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Achieving Paris Climate Targets Could Save Nearly 300,000 American Lives

Duke researchers estimated that implanting energy and transportation policies that would reduce carbon emissions to the goals set in Paris could prevent 295,000 premature deaths and have an economic benefit of $250 billion

3 min read
Achieving Paris Climate Targets Could Save Nearly 300,000 American Lives
Photo-illustration: Roy Scott/Getty Images

When the world's nations set a goal in Paris last year of limiting the average temperature increase to no more than 2 degrees Celsius, the impact on health wasn't front and center. But, a study published today in Nature Climate Change suggests that if the United States reduces emissions from the transportation and electricity sectors in order to meet those targets, 295,000 American lives could be saved by 2030.

Researchers from Duke University modeled emissions scenarios for the electricity and transportation sectors—the two biggest contributors to air pollution and carbon emissions—and calculated the effects of those scenarios to human health and climate in the near and long term, as well as both locally and globally.

Clean energy and transportation policies could prevent about 29,000 asthma attacks in children under 18 and about 15,000,000 lost adult work days each year

The researchers also evaluated the economic impacts of those scenarios, taking into account the value of the lives saved and monetizing the value of emissions reductions.

Overall, they found that implementing a renewable energy policy in accord with the targets would result in preventing 175,000 premature deaths by 2030 and 22,000 fewer each year after. Implementing a clean transportation policy could prevent 120,000 premature deaths by 2030 and 14,000 premature deaths each year after.

In addition, they estimated that the near-term economic benefits could be US $250 billion per year, exceeding the potential $70 billion to $90 billion it could cost to implement the policies. Long-term, worldwide benefits could be five times greater.

The study "adds to the growing body of literature of the health co-benefits of addressing climate change," says Jonathan Buonocore, program leader of climate, energy and health at Harvard University's Center For Health and the Global Environment. Buonocore was not involved with the Duke research, but he previously published a study that evaluated the health implications of implementing renewable energy or energy efficiency measures at six different sites in the United States.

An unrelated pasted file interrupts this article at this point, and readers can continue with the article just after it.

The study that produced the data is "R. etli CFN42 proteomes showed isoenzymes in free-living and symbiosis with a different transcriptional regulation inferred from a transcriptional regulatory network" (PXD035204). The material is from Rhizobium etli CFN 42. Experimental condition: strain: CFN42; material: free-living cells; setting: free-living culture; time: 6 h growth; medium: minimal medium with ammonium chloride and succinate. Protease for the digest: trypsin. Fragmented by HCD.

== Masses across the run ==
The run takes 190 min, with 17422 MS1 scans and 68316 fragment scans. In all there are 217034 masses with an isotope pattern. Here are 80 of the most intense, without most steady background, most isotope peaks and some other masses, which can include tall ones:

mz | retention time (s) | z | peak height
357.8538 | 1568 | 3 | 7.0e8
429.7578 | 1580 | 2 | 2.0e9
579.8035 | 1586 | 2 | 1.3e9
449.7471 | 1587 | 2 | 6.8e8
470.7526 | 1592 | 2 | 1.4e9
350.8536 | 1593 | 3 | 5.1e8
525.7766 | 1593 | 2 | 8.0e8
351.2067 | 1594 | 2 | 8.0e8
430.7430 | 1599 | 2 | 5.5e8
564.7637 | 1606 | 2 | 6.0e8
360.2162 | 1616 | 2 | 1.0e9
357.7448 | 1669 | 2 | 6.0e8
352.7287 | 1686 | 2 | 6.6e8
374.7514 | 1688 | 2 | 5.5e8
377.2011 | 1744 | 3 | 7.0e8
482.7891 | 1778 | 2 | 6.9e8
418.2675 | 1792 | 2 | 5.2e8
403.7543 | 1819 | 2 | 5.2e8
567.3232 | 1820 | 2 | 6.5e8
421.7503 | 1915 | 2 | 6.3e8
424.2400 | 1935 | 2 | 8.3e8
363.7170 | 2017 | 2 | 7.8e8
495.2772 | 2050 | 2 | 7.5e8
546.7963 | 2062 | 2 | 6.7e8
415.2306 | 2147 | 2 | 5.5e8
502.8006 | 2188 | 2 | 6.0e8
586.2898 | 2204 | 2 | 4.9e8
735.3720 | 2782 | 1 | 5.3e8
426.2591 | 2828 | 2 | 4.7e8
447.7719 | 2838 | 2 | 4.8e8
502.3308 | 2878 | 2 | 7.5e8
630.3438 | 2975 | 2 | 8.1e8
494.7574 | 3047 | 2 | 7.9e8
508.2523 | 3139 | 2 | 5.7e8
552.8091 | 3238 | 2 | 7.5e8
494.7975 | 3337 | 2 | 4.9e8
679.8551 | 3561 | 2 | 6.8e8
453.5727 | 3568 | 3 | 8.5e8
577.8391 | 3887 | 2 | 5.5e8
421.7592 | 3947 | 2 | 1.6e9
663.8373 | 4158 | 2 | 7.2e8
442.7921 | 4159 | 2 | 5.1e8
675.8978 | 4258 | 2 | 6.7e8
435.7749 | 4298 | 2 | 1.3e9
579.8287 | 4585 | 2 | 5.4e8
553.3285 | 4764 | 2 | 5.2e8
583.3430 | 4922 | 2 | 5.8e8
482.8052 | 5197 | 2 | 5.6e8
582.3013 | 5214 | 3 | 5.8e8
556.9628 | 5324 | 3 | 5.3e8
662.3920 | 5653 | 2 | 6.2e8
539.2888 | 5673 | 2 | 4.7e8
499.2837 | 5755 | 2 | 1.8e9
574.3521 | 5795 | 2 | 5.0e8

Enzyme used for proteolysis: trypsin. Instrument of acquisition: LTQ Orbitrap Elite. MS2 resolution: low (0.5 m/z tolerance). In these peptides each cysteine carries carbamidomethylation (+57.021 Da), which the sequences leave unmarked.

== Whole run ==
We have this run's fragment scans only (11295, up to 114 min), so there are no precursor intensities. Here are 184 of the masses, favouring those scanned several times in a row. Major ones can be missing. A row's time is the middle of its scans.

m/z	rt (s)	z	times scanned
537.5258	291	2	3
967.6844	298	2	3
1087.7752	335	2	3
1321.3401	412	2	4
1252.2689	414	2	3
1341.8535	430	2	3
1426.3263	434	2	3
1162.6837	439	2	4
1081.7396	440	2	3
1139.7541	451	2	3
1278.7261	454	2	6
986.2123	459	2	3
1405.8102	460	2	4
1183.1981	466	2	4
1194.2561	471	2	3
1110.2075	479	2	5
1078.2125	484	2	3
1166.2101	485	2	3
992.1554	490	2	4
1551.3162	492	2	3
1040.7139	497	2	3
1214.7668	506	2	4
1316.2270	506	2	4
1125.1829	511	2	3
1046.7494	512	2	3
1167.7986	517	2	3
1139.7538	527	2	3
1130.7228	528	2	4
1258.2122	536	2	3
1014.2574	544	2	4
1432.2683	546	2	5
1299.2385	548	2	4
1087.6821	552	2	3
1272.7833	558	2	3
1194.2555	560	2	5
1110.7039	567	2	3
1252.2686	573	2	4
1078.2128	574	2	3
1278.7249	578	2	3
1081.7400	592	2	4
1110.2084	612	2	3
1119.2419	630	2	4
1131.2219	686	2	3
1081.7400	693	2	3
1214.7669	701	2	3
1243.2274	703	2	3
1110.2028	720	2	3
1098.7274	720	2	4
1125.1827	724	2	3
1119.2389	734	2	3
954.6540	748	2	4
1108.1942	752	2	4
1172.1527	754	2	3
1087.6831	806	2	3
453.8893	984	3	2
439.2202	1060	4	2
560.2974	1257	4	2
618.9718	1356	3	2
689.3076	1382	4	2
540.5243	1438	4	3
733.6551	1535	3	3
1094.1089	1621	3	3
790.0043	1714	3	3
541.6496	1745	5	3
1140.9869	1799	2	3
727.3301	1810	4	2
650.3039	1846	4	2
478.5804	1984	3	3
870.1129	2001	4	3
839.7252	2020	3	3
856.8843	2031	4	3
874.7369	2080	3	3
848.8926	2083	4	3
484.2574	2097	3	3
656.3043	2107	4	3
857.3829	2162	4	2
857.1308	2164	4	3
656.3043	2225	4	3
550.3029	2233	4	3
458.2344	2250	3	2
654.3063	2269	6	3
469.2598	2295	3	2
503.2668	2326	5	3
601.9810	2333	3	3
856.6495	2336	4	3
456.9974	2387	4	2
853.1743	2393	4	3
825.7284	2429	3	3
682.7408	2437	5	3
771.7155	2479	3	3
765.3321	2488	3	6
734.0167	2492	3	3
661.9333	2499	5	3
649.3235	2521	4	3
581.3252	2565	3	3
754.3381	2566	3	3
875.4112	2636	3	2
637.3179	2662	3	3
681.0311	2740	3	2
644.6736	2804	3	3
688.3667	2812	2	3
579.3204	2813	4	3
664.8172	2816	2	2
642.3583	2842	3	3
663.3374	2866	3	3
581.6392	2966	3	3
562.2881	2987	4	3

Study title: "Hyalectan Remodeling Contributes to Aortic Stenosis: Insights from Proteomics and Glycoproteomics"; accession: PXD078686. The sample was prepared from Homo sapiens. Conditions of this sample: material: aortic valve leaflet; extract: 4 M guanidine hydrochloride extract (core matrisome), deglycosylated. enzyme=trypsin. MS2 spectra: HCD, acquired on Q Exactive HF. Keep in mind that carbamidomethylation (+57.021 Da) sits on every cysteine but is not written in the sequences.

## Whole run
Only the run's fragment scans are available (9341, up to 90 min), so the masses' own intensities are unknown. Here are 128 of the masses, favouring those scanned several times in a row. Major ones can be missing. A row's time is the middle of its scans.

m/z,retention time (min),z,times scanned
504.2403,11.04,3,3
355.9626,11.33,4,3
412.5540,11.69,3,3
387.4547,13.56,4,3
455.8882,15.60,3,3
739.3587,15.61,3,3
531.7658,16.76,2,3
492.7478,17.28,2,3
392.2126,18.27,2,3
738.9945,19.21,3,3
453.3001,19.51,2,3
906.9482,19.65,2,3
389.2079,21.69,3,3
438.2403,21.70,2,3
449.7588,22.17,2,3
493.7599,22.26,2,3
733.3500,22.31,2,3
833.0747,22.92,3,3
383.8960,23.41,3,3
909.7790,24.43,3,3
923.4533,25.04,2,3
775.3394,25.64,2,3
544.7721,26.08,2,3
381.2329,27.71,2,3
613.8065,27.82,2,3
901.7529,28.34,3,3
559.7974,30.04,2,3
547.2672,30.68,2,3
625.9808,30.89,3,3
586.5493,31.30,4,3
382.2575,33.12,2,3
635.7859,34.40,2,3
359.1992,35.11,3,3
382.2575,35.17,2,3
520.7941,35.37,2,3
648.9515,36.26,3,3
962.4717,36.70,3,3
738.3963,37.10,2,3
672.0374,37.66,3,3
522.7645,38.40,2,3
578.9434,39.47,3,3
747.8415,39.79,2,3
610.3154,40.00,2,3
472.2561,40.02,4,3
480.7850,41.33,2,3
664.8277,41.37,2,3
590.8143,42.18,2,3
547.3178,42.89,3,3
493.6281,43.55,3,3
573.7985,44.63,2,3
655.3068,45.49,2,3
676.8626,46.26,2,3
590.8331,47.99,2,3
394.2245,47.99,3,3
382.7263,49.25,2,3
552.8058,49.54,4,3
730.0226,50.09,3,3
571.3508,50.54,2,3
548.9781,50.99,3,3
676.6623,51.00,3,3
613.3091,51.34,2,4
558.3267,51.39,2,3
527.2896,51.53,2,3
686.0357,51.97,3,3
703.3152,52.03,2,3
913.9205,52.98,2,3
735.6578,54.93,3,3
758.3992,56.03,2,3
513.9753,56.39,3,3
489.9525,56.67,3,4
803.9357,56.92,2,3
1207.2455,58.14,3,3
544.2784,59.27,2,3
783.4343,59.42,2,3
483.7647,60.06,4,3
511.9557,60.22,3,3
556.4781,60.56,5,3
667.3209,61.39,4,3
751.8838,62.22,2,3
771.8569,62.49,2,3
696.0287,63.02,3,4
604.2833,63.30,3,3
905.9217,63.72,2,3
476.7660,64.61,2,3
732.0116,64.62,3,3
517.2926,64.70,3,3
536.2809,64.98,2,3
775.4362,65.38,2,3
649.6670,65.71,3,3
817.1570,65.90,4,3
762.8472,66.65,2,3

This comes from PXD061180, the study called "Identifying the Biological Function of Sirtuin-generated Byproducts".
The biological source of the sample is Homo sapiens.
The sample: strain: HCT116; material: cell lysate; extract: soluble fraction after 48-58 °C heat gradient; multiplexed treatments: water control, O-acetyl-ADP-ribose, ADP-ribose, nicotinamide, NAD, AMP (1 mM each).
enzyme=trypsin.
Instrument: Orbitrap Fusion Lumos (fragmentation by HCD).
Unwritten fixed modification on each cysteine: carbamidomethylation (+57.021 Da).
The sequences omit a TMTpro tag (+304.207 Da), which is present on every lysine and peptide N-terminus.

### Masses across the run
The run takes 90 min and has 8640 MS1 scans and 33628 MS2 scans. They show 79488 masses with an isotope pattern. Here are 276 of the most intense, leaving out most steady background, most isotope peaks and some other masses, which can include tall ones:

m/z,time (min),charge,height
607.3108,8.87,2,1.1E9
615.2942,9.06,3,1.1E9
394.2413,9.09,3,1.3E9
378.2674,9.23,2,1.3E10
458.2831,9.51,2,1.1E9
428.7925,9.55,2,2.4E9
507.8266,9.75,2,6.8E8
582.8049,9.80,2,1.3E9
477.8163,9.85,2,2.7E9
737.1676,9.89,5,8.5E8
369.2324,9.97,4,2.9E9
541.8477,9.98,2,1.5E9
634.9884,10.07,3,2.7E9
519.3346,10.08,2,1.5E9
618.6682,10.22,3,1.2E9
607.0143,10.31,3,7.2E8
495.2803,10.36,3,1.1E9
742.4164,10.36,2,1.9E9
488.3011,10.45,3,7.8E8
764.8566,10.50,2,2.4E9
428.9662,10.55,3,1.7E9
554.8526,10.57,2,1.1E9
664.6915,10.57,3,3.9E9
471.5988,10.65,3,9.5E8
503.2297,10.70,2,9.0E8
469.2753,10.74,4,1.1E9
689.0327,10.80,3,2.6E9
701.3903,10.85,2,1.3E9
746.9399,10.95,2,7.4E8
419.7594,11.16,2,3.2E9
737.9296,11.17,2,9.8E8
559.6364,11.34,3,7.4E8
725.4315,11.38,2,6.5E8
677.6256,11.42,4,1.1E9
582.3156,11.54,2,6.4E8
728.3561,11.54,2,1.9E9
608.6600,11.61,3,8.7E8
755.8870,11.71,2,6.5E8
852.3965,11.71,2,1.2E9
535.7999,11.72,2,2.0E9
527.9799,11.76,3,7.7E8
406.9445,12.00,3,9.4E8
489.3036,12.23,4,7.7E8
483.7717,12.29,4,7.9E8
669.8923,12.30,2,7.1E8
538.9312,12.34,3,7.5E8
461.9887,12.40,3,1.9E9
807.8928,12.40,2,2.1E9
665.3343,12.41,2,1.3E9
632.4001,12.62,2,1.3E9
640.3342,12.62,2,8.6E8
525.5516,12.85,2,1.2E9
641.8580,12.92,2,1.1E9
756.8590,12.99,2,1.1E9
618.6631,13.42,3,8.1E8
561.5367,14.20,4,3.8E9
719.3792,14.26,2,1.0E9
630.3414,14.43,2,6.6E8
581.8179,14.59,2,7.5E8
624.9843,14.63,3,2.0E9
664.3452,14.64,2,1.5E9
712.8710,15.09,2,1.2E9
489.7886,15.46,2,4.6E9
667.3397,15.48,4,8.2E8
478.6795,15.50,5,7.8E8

That study also found significant health and economic benefits associated with burning fewer fossil fuels. Air pollution in the United States accounts for approximately 200,000 premature deaths per year, according to a 2013 MIT study.

In the recent Duke work, the researchers wanted to see how implementing policies that would reduce emissions to limit global warming to no more than 2º C would affect health in 2030. First, they calculated that greenhouse gas emissions would have to be reduced 2.7 percent per year, resulting in emissions that were 40 percent below today’s levels by 2030.

Next, they created energy and transportation scenarios that would result in these reductions.

Aside from reducing carbon dioxide, the policies would also result in a reduction of methane, sulfur dioxide, nitrogen oxide, carbon monoxide, and particulate matter.

Surface particulate matter known as PM 2.5 has a particularly negative impact on human health. The researchers found that reductions in this type of pollutant would be greatest over the eastern United States. The upper Midwest, meantime, would see the biggest reductions in nitrogen oxides.

Interestingly, the researchers found that in the near term, the renewable energy scenario would cause a slight warming during the sunnier summer months. The reason for this, Buonocore explains is that renewable energy installations would displace coal-fired power plants, which emit sulfur dioxide. "Those aerosols are white and they reflect sunlight," he says, causing less radiation to reach the earth. Without that pollution blocking the sun, one immediate consequence is that the local temperature will increase in those locations where coal power plants have been displaced. But, he says, "this is a short-term effect." Longer-term the "benefits due to reduced carbon emissions outweigh it."

The Duke team then looked at the impact on premature deaths, using models from previous epidemiological studies. In general, they found that the most lives were saved in the areas with the greatest changes, especially in the reduction of PM 2.5.

Overall, nearly 300,000 premature deaths could be avoided. The authors also noted that there would be additional health benefits that they did not account for, including impact on medical spending, worker productivity, and emergency room visits.

Based on previous analyses "clean energy and transportation policies together could prevent about 29,000 asthma attacks in children under 18 requiring emergency room visits and about 15,000,000 lost adult work days each year," the Duke researchers wrote.

Finally, in order to estimate the cost of their policies, the researchers took into account the cost estimate for implementing the US Clean Power Plan, which achieves only about half of the emission reductions as their energy scenario, as well as an analysis of a plan with similar emissions reductions. They also used a tool called the Social Cost of Atmospheric Release, which includes both climate and air quality benefits, to monetize the health and climate impacts.

Overall, they found that the benefits would outweigh the implementation costs by five- to ten-fold.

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